Several manufacturers sell E-6 processing
kits. They vary only slightly. Whichever you choose, be sure to follow
the enclosed instructions for that kit precisely. Tack them up near
your work area so you can glance at them easily.
The procedure which follows is for the popular Unicolor kit. (The
processing times are the same for any of the E-6 films unless you have
pulled or pushed the film to change its effective ASA rating.)
Mix the chemicals in the order in which
they will be used according to the instructions. Label each bottle with
the name of the chemical and the date mixed—these chemicals have a
definite shelf life after which they must be discarded. Put a number on
each label, too, according to the sequence in which the chemicals are
used. The number should also go on the cap to avoid mixing up caps and
contaminating solutions. If you plan to use solutions immediately, mix
them at the proper temperature, 38° C (100°F) for inversion-type tanks.
40.5°C (105°F) for motorized agitators.
Pour a little of each solution, after it's mixed, back into the bottle
it came in, cap the bottle, shake, and pour the contents back into the
graduate. This ensures that you've got all of the chemicals into
solution. After that's done, pour the solution into a clean brown glass
bottle, cap it, carefully wash the graduate and the thermometer (which
doubles as a stirring rod), and go on to the next solution.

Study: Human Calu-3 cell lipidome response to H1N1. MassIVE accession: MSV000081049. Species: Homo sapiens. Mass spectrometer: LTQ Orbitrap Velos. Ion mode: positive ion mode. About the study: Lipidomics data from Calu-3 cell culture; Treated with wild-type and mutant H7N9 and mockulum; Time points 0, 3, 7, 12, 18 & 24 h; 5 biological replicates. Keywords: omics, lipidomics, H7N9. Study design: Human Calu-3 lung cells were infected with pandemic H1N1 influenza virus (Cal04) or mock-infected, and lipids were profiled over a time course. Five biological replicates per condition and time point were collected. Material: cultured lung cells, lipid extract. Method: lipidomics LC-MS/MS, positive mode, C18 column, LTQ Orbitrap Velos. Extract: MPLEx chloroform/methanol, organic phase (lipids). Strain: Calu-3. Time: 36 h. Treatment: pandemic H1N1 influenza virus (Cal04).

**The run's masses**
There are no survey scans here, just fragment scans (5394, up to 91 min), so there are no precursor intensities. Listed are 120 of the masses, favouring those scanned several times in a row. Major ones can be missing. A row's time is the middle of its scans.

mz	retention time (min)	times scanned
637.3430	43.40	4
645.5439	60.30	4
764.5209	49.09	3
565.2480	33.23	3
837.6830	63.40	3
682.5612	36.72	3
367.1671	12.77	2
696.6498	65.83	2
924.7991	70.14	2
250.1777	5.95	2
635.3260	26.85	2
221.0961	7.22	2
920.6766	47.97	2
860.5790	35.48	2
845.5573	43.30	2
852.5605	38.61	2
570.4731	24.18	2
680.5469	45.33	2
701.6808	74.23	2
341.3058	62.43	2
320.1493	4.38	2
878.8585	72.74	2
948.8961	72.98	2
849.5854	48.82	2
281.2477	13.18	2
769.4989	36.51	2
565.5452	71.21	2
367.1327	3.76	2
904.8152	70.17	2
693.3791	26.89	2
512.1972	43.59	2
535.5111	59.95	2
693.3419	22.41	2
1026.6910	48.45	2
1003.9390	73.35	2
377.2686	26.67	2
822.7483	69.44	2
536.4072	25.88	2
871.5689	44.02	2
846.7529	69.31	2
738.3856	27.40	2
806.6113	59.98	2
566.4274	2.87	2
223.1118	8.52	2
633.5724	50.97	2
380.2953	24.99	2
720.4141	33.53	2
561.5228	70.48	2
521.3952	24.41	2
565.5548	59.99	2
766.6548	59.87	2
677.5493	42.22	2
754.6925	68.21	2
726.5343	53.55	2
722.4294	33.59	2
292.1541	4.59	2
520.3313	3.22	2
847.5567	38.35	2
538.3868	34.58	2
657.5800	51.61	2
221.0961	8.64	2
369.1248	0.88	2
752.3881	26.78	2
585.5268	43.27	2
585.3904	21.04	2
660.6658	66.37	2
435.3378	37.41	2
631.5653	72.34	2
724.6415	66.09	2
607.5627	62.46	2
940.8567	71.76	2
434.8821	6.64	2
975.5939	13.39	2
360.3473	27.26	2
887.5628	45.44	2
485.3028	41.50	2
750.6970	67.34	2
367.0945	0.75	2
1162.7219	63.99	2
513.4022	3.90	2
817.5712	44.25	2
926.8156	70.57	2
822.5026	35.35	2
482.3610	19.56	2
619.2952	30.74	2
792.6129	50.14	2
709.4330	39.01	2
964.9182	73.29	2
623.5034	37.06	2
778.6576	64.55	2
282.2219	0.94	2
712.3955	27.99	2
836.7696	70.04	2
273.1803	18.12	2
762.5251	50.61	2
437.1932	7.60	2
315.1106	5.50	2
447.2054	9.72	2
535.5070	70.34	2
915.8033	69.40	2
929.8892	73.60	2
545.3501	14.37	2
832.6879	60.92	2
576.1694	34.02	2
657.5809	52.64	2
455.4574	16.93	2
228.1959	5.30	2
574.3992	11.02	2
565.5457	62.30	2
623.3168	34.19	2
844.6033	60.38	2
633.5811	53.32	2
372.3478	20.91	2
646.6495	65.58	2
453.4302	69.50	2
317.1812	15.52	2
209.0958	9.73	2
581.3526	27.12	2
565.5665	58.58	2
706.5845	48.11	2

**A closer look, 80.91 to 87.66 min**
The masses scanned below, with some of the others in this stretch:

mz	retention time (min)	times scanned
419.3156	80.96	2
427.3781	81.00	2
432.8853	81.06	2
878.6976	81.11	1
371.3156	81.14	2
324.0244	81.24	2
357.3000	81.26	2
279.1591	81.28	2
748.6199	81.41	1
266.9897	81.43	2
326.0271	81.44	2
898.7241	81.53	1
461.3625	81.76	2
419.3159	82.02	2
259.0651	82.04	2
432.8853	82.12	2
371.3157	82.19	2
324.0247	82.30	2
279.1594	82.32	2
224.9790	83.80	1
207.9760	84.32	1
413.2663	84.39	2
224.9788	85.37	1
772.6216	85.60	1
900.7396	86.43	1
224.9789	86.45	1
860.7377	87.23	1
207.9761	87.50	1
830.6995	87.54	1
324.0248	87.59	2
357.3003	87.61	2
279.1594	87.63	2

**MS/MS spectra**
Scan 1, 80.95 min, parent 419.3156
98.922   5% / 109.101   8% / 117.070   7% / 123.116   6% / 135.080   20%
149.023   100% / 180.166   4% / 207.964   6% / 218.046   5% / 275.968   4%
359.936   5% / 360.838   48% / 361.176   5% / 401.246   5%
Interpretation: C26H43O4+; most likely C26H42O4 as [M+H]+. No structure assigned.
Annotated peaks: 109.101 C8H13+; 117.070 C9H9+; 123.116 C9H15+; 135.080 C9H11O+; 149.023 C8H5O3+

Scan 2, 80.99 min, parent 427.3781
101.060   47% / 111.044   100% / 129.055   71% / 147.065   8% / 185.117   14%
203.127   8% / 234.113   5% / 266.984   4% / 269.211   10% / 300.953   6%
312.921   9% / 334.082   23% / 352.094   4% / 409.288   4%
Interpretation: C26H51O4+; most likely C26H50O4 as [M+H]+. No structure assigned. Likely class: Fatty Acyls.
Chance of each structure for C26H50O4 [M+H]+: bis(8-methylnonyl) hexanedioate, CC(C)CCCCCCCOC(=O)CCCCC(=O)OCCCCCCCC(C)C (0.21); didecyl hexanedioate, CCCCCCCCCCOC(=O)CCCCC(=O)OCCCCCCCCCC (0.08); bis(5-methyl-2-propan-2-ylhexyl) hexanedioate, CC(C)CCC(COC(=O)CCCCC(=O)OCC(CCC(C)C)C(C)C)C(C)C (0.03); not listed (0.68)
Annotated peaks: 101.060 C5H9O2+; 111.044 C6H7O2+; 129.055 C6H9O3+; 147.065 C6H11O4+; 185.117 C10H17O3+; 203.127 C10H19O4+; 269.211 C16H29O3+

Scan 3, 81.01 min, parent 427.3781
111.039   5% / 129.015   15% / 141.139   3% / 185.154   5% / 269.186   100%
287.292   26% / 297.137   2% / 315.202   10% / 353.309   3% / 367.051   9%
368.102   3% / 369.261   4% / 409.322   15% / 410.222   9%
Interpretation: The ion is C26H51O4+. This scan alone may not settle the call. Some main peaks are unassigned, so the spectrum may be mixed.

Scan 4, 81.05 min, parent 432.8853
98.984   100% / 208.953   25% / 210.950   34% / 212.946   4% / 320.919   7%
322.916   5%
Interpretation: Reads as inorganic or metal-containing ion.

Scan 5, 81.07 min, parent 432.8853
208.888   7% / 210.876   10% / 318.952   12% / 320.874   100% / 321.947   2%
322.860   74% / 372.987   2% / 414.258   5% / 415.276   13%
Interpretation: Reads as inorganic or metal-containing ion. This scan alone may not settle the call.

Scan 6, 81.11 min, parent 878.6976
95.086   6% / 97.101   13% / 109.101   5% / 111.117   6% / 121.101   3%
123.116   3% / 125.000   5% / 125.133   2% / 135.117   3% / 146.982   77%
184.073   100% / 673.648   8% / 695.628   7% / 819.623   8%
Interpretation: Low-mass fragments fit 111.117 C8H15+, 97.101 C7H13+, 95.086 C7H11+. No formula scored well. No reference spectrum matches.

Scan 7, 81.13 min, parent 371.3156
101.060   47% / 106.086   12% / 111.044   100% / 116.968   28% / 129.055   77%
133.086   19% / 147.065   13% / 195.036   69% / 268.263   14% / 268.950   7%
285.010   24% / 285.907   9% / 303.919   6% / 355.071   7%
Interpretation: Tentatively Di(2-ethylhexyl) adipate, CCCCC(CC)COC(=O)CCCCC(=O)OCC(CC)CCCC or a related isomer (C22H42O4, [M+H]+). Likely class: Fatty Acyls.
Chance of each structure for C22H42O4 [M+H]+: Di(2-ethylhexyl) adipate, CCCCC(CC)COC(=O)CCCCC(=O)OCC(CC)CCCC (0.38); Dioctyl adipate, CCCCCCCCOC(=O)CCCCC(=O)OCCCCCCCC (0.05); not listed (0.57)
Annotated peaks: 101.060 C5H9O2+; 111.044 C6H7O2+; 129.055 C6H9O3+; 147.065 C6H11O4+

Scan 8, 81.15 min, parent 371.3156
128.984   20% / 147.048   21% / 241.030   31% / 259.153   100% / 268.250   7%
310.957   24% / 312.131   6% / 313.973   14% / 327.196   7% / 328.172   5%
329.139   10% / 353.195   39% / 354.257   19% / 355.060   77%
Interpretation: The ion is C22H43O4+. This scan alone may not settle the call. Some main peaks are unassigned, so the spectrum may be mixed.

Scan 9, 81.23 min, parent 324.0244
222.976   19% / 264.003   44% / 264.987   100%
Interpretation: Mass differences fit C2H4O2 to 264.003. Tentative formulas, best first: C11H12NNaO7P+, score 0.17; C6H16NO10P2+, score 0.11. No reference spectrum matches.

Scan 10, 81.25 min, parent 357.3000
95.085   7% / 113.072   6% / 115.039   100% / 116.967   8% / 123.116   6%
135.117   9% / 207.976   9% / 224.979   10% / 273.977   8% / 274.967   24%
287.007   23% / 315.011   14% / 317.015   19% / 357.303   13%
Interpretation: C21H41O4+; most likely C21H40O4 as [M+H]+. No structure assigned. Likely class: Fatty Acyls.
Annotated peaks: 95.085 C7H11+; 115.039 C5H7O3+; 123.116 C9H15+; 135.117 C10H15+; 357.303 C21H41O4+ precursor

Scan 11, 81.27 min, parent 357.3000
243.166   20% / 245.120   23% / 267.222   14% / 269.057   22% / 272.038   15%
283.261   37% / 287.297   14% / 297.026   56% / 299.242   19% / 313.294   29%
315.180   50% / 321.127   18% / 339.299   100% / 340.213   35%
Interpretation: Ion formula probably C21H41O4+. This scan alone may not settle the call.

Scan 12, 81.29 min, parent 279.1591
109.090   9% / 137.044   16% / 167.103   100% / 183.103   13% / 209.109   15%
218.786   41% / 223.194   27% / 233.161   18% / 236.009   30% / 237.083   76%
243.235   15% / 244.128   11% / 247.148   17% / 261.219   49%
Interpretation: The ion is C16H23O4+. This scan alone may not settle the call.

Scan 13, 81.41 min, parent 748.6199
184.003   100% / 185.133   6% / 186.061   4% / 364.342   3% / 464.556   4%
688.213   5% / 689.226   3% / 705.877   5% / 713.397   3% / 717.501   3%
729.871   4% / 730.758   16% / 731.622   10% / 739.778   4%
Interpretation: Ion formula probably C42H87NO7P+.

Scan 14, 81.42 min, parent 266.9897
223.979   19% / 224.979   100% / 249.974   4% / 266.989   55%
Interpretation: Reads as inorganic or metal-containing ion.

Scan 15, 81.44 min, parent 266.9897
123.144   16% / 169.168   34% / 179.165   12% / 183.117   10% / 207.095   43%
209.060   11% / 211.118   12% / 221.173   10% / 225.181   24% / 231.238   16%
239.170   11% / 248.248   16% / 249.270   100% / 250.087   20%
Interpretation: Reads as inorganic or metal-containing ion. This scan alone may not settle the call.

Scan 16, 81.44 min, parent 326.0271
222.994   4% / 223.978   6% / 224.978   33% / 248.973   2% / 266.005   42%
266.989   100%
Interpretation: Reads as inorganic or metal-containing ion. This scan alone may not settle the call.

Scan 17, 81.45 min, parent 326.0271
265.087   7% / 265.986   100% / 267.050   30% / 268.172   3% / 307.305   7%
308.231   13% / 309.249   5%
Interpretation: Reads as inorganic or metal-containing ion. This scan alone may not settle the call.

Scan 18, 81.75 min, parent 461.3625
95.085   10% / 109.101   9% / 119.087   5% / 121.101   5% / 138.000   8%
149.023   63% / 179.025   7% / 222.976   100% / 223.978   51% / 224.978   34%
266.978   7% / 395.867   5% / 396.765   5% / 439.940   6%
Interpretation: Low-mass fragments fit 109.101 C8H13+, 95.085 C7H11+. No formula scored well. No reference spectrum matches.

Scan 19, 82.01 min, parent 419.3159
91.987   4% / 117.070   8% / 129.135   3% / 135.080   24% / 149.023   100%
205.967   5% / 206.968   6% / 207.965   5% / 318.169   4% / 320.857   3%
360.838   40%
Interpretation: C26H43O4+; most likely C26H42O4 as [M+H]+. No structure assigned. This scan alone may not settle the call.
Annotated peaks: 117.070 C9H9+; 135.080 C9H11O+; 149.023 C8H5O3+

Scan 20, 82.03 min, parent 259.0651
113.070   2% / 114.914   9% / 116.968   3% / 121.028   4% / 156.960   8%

Place each bottle, after it's filled,
into your plastic tub water bath. This should contain water at about
39°C (102°F), assuming you are using an inversion-type tank. It is
critical for the success of this procedure to maintain the temperature
of the chemicals at 38°C (100-7 plus or minus one-half degree C (one
degree F). Without a temperature-controlled water bath, you will have
to check water-bath temperature frequently and add hot water as the
temperature drops. Between steps, take the time to check the
temperature of the chemical itself for the next step. You may need to
run hot water over capped bottle to adjust the temperature. Keep some
cold water or ice cubes nearby, too, in case you overcompensate and get
the water bath or solution temperatures too warm.
A changing bag is all you'll need in the
way of darkness for E-6 processing. In the bag, load the film onto the
reel just as you do for black-and-white film. Place the film in the
tank and attach the tank cover. Put the developing tank into the
water-bath while you do step 4. Because the tank is empty except for
the film, it may float in the water—that's okay.
Check again to be sure all solutions and
the water bath are at 38° C (100°F). Set your time for 61f2 minutes.
Start the timer as you pour the first
developer, solution number 1 into the tank. Tap the tank twice, gently
but firmly, on the table or counter, to dislodge any air bubbles that
may be clinging to the film. Agitate the tank for 30 seconds
immediately and then for 5 seconds every 30 seconds until the
developing time is up.
About 10 seconds before the end of the
6.5 minute period, begin pouring out the first developer. Use a funnel
and pour it back into its brown bottle—it can be used again.
Run water at 38°C (100°F), into the
baffle top of the developing tank for 2 to 3 minutes. Don't open the